According to a new paper by Counterpoint Research in August 2016, a sea change is taking place within the PC/laptop marketplace. The market is mature, with an installed base of more than 1.5 billion units in place as of 2016, and new/replacement purchases are not exactly refreshing the devices that were purchased four or five years ago.
“Back in 2012,” write Neil Shah, research director of CounterPoint, “more than 351 million PCs were sold, nearly 349 million of which were laptop/notebook or desktop systems. Fast forward to 2015, only 282 million PCs were sold, of which only 260 million were desktops or laptops.”
On the face of it, these numbers suggest a 20% drop in overall sales and a 25% drop in the number of desktop/laptop systems sold. But Counterpoint notes that these numbers also showcase the dramatic rise in the sale of the non-desktop/non-laptop devices – meaning tablet and “hybrid” devices (those devices going under names like “convertibles,” “detachable tablet PCs,” and “ultrabooks”). Sales of tablet and hybrid devices have grown by 1,500% since 2012 – from 2 million units in 2012 to 31 million in 2015. Counterpoint forecasts that sales of tablet and hybrid devices will be in the range of 90 million units by 2021, comprising more than 50% of PC sales.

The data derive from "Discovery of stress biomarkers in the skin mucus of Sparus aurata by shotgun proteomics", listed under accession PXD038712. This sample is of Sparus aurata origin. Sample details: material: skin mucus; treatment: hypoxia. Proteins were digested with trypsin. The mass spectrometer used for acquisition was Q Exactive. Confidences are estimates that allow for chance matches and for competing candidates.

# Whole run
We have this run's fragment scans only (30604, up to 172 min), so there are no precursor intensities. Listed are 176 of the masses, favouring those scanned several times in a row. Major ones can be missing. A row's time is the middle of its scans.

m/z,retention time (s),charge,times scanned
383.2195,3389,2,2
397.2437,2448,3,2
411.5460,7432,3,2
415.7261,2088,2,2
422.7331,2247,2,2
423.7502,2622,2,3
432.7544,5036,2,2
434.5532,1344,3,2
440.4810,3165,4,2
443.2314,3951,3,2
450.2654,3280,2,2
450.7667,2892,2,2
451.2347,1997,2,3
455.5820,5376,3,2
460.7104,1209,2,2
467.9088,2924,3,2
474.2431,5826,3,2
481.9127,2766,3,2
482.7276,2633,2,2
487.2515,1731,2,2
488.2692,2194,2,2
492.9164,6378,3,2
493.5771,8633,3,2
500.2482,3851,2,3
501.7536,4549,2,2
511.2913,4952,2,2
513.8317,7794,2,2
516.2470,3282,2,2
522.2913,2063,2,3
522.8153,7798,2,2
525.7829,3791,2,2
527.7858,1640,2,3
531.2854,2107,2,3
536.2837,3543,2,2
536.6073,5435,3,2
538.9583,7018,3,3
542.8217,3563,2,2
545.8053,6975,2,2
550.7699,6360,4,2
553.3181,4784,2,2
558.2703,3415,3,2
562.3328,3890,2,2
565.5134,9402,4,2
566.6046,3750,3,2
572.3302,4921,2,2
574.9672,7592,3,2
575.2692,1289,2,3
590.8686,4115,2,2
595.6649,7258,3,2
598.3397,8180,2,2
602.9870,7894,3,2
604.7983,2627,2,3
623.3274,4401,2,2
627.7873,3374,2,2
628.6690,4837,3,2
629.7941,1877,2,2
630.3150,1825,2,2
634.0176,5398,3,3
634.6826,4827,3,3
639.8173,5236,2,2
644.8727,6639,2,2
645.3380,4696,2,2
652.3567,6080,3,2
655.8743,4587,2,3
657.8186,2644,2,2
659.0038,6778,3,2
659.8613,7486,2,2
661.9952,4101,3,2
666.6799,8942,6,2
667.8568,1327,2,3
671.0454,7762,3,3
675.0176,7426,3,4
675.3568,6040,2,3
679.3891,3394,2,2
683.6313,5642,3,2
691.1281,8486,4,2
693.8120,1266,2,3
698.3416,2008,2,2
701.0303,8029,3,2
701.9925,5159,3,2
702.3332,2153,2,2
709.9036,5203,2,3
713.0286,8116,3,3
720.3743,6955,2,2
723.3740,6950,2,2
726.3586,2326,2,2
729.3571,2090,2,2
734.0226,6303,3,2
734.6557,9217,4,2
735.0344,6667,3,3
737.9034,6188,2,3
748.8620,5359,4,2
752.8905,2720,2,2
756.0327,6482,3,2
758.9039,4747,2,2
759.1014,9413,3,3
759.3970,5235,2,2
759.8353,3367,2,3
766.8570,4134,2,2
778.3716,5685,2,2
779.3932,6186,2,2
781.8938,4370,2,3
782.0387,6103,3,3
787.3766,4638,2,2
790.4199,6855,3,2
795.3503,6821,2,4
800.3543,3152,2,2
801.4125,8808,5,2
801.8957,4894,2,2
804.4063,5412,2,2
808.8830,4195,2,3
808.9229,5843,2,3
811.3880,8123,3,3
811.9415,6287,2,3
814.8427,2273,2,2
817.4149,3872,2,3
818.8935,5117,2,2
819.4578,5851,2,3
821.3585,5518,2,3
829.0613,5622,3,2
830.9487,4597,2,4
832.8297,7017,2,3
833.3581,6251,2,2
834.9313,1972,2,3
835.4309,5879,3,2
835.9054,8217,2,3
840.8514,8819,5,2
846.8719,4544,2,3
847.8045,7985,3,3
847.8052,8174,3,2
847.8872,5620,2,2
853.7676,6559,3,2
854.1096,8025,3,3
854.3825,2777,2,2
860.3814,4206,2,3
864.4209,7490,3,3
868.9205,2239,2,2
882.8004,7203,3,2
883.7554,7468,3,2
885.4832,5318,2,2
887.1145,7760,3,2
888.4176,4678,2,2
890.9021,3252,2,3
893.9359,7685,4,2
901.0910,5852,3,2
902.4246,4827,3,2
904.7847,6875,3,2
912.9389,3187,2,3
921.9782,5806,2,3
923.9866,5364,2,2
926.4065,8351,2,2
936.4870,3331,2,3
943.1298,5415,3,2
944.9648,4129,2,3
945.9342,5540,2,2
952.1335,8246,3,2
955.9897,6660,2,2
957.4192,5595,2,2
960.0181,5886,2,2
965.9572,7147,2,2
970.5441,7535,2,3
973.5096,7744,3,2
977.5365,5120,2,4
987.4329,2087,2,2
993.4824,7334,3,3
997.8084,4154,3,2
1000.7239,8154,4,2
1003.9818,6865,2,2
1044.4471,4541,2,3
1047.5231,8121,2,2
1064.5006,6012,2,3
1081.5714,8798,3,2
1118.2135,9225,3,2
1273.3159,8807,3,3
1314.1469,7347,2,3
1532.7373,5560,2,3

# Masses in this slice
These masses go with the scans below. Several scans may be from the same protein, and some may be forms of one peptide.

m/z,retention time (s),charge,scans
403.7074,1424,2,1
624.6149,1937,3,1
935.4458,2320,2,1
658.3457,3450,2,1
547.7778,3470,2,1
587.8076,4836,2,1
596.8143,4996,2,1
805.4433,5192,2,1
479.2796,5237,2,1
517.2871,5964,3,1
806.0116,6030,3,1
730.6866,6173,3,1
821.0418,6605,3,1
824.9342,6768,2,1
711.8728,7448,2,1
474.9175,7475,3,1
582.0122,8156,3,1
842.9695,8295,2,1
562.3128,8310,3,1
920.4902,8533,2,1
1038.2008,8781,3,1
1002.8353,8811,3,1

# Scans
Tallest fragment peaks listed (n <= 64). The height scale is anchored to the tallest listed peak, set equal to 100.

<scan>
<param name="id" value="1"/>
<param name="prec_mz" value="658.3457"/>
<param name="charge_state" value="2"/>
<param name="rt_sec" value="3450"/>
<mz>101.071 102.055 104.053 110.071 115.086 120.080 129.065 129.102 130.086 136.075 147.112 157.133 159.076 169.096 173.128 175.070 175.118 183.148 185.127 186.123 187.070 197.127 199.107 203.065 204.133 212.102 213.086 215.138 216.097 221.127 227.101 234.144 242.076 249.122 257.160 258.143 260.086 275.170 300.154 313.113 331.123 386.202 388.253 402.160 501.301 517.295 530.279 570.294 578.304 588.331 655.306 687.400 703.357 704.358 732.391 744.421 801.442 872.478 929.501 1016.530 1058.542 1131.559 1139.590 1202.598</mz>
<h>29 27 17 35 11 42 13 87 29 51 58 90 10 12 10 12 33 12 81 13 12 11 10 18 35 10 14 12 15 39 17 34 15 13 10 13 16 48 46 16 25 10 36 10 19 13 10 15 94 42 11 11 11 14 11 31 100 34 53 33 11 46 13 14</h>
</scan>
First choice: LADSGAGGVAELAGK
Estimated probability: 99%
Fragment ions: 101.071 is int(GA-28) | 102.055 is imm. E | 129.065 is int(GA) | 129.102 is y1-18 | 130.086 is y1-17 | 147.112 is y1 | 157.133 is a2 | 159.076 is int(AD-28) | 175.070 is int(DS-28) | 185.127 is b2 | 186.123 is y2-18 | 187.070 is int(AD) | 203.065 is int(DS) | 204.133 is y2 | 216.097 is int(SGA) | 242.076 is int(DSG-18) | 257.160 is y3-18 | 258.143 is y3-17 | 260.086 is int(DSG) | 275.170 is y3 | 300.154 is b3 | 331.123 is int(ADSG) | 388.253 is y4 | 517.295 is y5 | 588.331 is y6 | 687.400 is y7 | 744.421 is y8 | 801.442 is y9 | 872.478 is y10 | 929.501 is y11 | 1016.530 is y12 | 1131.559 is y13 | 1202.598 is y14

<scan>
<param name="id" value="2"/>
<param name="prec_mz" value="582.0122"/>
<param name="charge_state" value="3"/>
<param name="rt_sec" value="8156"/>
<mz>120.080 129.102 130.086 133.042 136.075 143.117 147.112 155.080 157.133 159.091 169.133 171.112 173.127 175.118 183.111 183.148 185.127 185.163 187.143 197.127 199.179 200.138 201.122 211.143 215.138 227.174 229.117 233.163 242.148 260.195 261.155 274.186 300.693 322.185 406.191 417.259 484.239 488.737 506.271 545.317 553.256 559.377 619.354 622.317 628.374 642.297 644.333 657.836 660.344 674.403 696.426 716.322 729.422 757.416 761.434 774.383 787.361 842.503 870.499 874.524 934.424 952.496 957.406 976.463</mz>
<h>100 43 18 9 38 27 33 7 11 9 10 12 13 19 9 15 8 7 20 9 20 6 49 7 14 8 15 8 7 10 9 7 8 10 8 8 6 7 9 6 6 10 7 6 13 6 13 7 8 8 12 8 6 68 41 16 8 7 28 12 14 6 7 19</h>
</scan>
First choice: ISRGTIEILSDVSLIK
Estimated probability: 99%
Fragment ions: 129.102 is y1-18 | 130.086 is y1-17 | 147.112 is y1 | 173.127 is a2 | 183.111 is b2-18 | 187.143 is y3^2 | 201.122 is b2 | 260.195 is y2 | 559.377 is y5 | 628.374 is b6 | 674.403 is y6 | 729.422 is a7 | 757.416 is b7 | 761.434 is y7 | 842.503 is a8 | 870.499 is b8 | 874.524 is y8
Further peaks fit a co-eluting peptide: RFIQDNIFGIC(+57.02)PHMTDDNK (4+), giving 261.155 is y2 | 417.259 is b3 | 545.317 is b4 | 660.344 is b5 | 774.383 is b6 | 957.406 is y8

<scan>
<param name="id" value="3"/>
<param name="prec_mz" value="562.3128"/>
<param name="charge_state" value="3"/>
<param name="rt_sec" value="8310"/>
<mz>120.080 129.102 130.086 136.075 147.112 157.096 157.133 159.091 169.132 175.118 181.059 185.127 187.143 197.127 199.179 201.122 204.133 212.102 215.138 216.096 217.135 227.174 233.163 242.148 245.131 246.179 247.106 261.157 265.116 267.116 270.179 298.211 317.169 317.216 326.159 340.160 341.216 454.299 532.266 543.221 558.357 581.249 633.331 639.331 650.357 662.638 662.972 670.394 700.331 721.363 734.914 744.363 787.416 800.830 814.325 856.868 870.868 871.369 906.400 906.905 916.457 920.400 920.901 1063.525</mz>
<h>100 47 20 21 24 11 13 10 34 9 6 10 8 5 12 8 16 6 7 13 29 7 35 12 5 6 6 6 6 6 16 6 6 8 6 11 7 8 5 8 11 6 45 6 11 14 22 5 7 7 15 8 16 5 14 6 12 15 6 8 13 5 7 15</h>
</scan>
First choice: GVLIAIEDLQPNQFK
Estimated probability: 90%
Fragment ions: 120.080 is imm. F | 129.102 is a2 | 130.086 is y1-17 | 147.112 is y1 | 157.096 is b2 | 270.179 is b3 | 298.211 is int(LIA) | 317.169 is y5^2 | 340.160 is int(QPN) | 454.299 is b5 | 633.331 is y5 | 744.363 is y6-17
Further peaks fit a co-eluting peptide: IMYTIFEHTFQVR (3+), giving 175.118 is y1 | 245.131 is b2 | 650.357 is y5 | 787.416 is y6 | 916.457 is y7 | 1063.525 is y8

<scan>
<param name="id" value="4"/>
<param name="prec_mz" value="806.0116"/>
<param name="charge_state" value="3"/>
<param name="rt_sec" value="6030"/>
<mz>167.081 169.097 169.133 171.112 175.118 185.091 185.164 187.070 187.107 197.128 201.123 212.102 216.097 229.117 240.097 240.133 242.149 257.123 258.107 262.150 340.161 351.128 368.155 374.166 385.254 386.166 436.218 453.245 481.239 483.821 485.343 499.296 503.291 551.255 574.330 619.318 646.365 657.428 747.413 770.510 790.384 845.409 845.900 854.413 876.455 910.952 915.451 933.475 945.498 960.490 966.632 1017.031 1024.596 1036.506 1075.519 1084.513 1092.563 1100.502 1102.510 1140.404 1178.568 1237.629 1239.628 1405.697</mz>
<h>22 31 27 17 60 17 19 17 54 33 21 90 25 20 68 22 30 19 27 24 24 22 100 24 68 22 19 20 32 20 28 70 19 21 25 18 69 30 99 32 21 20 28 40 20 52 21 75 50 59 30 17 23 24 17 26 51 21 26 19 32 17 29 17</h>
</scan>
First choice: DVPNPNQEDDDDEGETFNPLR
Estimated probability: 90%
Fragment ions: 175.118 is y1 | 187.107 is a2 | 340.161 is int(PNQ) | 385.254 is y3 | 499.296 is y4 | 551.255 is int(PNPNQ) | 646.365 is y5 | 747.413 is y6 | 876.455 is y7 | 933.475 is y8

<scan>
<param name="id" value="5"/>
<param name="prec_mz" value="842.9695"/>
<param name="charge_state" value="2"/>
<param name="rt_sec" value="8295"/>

Counterpoint also notes, though, that NAND Flash may yet drive an increase in sales of more traditional laptops. By replacing thicker hard disk drives with storage systems based on NAND Flash technology, PC manufacturers can slim down those thicker laptops so that they begin to feel as light and as responsive as the tablet and hybrid devices. This will be particularly appealing to people who rely on their PCs to create, not just consume, content.
You can read more about Counterpoint’s findings by downloading the paper from here.
Balaji has a deep product development background with 20 years of experience in high-tech in Silicon Valley.